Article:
I had been making bread reliably for a few years until we moved (from Sweden to Austria) six months ago. Suddenly, any loaf I make rots within a few days in the bread bin. Specifically, it goes soft and moist in the centre (the crust stays fine) and it starts to smell like rotting grapes.

I have tried:

  • Swapping the flour. I have tried various kinds and qualities.
  • Swapping the yeast (I use instant yeast)
  • Baking longer (at 230°C)
  • Changing the bread bin for a large tupperware with the lid very loose. In Sweden I did not have a bread bin, so I kept bread in a plastic bag, but we never had rotten bread.
  • Making sure the bread is completely cool before placing in the bread bin.

Can anyone suggest where I might be going wrong?

  • 4
    Have you checked your oven calibration? What's the inside of the bread like as soon as the loaf is baked and cool? It sounds like it might not be cooking in the middle.
    – Chris H
    Apr 8, 2019 at 21:27
  • 4
    @ChrisH- I was going to say the same thing. This happens to me when the bread is underbaked and a sloppy oven will do that. When the bread is done, the interior of the loaf should be about 190F (180F at my altitude). Apr 8, 2019 at 23:13
  • If it were on the outside, I'd say that your bread bin might need to be disinfecting ... but I have no clue for the inside of the bread. Is this a problem with whole loaves, cut loaves, or both?
    – Joe
    Apr 9, 2019 at 0:06
  • 1
    @Sobachatina that sounds about right - although I don't think in F it seems hot enough both for cooking and to kill most things (given that there's time and steam). I doubt the middle is even getting to 60C. Maybe it's too wet to cook in time but that's normally obvious. The effect of increased altitude should be fairly small though real as you've noted, but if combined with a cooler oven (and perhaps going from a fan oven to one without forced air) undercooking seems to be the cause.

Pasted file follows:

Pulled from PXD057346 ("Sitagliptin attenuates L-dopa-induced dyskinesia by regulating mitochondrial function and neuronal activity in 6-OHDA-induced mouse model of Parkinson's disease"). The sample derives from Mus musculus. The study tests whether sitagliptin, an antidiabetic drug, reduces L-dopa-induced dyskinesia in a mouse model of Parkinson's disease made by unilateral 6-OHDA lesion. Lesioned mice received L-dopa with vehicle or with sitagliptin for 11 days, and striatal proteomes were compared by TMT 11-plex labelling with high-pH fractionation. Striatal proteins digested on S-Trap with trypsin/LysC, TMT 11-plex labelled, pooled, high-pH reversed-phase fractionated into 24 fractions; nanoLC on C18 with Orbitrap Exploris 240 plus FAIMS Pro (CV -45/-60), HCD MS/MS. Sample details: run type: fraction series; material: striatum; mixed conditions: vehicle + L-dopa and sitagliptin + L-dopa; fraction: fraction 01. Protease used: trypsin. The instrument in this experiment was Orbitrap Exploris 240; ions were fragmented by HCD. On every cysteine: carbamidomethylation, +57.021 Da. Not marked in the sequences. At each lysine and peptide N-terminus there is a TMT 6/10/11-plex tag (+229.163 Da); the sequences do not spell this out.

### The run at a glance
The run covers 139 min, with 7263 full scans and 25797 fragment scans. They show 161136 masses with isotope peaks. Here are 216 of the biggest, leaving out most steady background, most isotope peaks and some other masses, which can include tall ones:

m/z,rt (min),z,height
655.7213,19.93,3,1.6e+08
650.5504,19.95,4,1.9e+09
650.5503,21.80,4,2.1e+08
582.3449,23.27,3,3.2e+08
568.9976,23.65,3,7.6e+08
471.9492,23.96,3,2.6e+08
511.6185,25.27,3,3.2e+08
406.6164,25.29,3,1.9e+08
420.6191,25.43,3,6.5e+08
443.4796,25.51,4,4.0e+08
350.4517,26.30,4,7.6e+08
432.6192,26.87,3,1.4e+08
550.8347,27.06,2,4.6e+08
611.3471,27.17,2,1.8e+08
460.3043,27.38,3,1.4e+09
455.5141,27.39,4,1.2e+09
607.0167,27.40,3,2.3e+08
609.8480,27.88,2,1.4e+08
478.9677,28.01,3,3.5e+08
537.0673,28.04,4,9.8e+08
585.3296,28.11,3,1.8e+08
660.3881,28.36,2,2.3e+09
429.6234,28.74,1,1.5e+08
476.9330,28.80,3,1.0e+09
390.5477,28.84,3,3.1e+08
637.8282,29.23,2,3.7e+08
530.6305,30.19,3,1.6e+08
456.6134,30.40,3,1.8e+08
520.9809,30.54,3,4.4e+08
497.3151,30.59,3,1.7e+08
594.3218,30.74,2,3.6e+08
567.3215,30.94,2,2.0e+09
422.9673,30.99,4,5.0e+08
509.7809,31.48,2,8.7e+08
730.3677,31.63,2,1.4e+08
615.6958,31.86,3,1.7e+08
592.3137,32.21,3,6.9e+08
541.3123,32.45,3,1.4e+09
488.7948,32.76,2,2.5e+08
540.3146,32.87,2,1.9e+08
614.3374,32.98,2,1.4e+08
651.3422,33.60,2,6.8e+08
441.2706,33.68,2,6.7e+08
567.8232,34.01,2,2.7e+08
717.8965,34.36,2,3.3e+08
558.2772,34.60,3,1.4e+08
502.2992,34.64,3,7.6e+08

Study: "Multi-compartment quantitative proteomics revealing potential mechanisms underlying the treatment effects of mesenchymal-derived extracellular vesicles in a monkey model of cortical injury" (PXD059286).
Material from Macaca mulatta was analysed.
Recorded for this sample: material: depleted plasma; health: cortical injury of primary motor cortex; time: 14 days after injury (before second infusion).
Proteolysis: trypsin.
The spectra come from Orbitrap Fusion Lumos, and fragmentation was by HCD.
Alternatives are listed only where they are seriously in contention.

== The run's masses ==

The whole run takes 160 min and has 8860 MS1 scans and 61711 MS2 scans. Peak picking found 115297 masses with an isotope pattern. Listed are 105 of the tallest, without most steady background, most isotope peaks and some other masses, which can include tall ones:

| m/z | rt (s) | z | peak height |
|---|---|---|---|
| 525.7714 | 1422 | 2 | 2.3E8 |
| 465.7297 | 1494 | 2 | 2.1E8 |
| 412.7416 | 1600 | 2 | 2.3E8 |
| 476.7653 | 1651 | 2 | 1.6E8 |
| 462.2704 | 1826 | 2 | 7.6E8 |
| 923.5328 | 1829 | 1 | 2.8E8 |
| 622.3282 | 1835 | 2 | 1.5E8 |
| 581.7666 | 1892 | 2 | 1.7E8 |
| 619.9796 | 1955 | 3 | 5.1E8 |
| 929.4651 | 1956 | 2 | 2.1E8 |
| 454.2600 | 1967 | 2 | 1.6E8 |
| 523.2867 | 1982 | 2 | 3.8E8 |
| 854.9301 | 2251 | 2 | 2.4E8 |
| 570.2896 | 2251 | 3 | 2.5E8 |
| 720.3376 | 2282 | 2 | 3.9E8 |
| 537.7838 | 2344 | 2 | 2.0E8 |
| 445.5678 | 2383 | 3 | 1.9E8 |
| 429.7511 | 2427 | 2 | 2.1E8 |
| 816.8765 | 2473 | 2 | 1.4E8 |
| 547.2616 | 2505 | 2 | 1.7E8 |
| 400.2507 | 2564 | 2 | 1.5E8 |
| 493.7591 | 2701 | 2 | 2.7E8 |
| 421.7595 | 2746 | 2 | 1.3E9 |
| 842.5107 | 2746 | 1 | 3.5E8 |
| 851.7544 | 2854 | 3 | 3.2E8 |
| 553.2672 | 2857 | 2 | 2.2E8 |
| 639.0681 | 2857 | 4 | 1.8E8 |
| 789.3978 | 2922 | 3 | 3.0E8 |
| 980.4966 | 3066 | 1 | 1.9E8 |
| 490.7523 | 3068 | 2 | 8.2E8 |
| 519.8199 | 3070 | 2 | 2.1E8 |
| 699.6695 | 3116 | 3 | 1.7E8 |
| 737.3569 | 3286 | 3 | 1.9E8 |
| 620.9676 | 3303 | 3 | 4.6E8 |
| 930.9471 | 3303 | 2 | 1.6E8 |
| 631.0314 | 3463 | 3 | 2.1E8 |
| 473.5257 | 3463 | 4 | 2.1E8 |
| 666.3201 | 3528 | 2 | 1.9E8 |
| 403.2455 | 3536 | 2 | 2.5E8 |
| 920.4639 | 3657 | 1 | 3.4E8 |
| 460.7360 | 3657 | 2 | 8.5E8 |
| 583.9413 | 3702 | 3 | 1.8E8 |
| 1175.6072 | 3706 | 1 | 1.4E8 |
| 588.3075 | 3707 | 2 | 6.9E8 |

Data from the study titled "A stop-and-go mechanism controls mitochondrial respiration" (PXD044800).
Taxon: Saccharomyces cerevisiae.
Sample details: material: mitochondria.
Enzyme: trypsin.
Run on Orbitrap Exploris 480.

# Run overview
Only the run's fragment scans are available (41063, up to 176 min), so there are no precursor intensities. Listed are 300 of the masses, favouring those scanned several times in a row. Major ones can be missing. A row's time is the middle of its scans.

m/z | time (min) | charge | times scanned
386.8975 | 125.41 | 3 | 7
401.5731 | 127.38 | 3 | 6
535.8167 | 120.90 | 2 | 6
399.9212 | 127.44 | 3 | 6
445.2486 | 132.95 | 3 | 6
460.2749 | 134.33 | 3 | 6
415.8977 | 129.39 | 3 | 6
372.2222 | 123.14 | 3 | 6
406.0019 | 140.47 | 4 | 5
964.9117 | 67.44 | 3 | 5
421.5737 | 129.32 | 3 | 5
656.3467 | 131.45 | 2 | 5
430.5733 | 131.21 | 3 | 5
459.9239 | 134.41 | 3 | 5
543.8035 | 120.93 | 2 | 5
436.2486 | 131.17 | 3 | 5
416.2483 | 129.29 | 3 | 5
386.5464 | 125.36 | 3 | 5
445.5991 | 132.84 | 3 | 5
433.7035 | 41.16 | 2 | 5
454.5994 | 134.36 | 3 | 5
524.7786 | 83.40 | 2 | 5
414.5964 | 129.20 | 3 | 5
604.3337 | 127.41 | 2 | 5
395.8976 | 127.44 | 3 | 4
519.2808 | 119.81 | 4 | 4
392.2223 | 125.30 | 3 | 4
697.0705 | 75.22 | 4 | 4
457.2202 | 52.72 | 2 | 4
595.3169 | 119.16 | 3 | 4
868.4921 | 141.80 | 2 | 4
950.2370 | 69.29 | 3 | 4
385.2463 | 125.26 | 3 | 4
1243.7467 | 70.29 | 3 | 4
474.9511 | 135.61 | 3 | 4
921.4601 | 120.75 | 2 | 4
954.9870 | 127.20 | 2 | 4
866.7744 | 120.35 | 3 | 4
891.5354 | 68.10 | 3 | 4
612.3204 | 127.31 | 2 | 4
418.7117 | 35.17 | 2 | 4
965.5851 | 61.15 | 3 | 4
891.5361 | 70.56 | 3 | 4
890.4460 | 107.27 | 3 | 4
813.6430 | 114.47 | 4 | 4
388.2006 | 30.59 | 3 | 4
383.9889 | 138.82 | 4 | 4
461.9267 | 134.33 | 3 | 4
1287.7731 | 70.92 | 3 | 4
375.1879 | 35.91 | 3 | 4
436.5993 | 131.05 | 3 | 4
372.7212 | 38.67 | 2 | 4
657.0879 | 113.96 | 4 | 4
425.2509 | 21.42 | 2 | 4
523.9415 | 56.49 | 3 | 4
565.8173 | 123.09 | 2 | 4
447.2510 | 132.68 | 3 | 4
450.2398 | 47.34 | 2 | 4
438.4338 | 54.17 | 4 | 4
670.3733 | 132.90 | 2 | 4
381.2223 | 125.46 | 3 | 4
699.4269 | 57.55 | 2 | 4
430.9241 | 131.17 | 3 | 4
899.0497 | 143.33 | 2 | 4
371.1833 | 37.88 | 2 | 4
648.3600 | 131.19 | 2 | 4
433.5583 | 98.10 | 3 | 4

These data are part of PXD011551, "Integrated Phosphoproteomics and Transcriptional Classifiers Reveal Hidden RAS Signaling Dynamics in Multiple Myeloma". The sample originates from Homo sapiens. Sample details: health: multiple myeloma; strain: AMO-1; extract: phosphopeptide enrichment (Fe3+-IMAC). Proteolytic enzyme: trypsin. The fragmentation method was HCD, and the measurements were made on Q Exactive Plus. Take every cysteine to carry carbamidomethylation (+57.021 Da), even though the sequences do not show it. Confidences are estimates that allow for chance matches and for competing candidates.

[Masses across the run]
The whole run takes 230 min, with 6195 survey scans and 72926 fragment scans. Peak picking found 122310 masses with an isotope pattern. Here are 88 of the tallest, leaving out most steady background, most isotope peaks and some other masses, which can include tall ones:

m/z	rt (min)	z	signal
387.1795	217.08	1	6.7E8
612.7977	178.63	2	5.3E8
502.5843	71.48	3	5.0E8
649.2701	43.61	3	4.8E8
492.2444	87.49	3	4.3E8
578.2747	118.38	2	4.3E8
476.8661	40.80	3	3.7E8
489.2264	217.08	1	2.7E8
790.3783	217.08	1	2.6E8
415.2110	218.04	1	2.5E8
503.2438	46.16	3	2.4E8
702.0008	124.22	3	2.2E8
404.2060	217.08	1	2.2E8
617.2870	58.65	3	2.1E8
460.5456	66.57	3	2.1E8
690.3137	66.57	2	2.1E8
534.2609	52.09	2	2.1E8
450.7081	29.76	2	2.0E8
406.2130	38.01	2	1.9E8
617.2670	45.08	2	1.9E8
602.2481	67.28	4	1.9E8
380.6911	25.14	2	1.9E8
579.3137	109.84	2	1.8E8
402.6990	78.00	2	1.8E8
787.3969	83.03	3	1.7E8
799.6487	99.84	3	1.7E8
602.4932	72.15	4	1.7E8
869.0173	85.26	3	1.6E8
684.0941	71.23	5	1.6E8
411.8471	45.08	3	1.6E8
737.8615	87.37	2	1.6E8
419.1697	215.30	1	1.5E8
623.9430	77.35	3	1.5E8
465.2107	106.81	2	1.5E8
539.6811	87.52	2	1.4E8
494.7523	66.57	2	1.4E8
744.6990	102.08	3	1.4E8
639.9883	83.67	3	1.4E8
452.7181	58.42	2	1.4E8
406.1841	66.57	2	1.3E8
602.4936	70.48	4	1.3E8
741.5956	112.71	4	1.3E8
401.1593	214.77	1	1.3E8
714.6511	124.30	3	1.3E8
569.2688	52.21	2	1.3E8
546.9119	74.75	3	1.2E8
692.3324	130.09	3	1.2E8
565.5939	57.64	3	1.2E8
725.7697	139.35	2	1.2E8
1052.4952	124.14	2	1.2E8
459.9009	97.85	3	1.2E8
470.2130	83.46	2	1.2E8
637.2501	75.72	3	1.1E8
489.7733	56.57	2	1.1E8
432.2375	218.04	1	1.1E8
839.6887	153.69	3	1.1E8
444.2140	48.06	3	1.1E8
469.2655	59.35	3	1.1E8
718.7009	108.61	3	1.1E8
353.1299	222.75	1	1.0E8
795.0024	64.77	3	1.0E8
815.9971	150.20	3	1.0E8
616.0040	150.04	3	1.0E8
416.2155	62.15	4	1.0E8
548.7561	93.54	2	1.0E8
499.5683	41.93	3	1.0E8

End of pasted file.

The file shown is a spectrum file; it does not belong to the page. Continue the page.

– Chris H
    Apr 9, 2019 at 6:38
  • 1
    The bread appears uniformly cooked through to the middle when it comes out of the oven. I have had the same phenomenon when I have forgotten the bread and left it in the oven too long and overcooked it. This applies to whole and cut loaves, in the latter case the cut edge stays dry and the interior rots. I have also tried disinfecting the bread bin. I have not calibrating the oven.
    – tellis
    Apr 9, 2019 at 8:22

2 Answers 2


Most likely you are suffering from a cooler oven and underbaked bread. But you should also consider getting back to an older way to store bread - in a fabric bag (preferably cotton). This will keep it fresh enough without risking rot quite so much.


I have marked George M's answer as the accepted answer, but I thought I would post a slightly expanded answer.

I can confirm that the following ideas that were raised in the comments did not work:

  • Hotter oven
  • Cooking longer
  • Cooling completely

What has worked is to wrap the bread completely in a tea towel or two until completely cool. Then, the bread stays really fresh for at least a day.

I also found that bread thus cooled can be placed in the bread bin still wrapped in the tea towel, and it doesn't rot.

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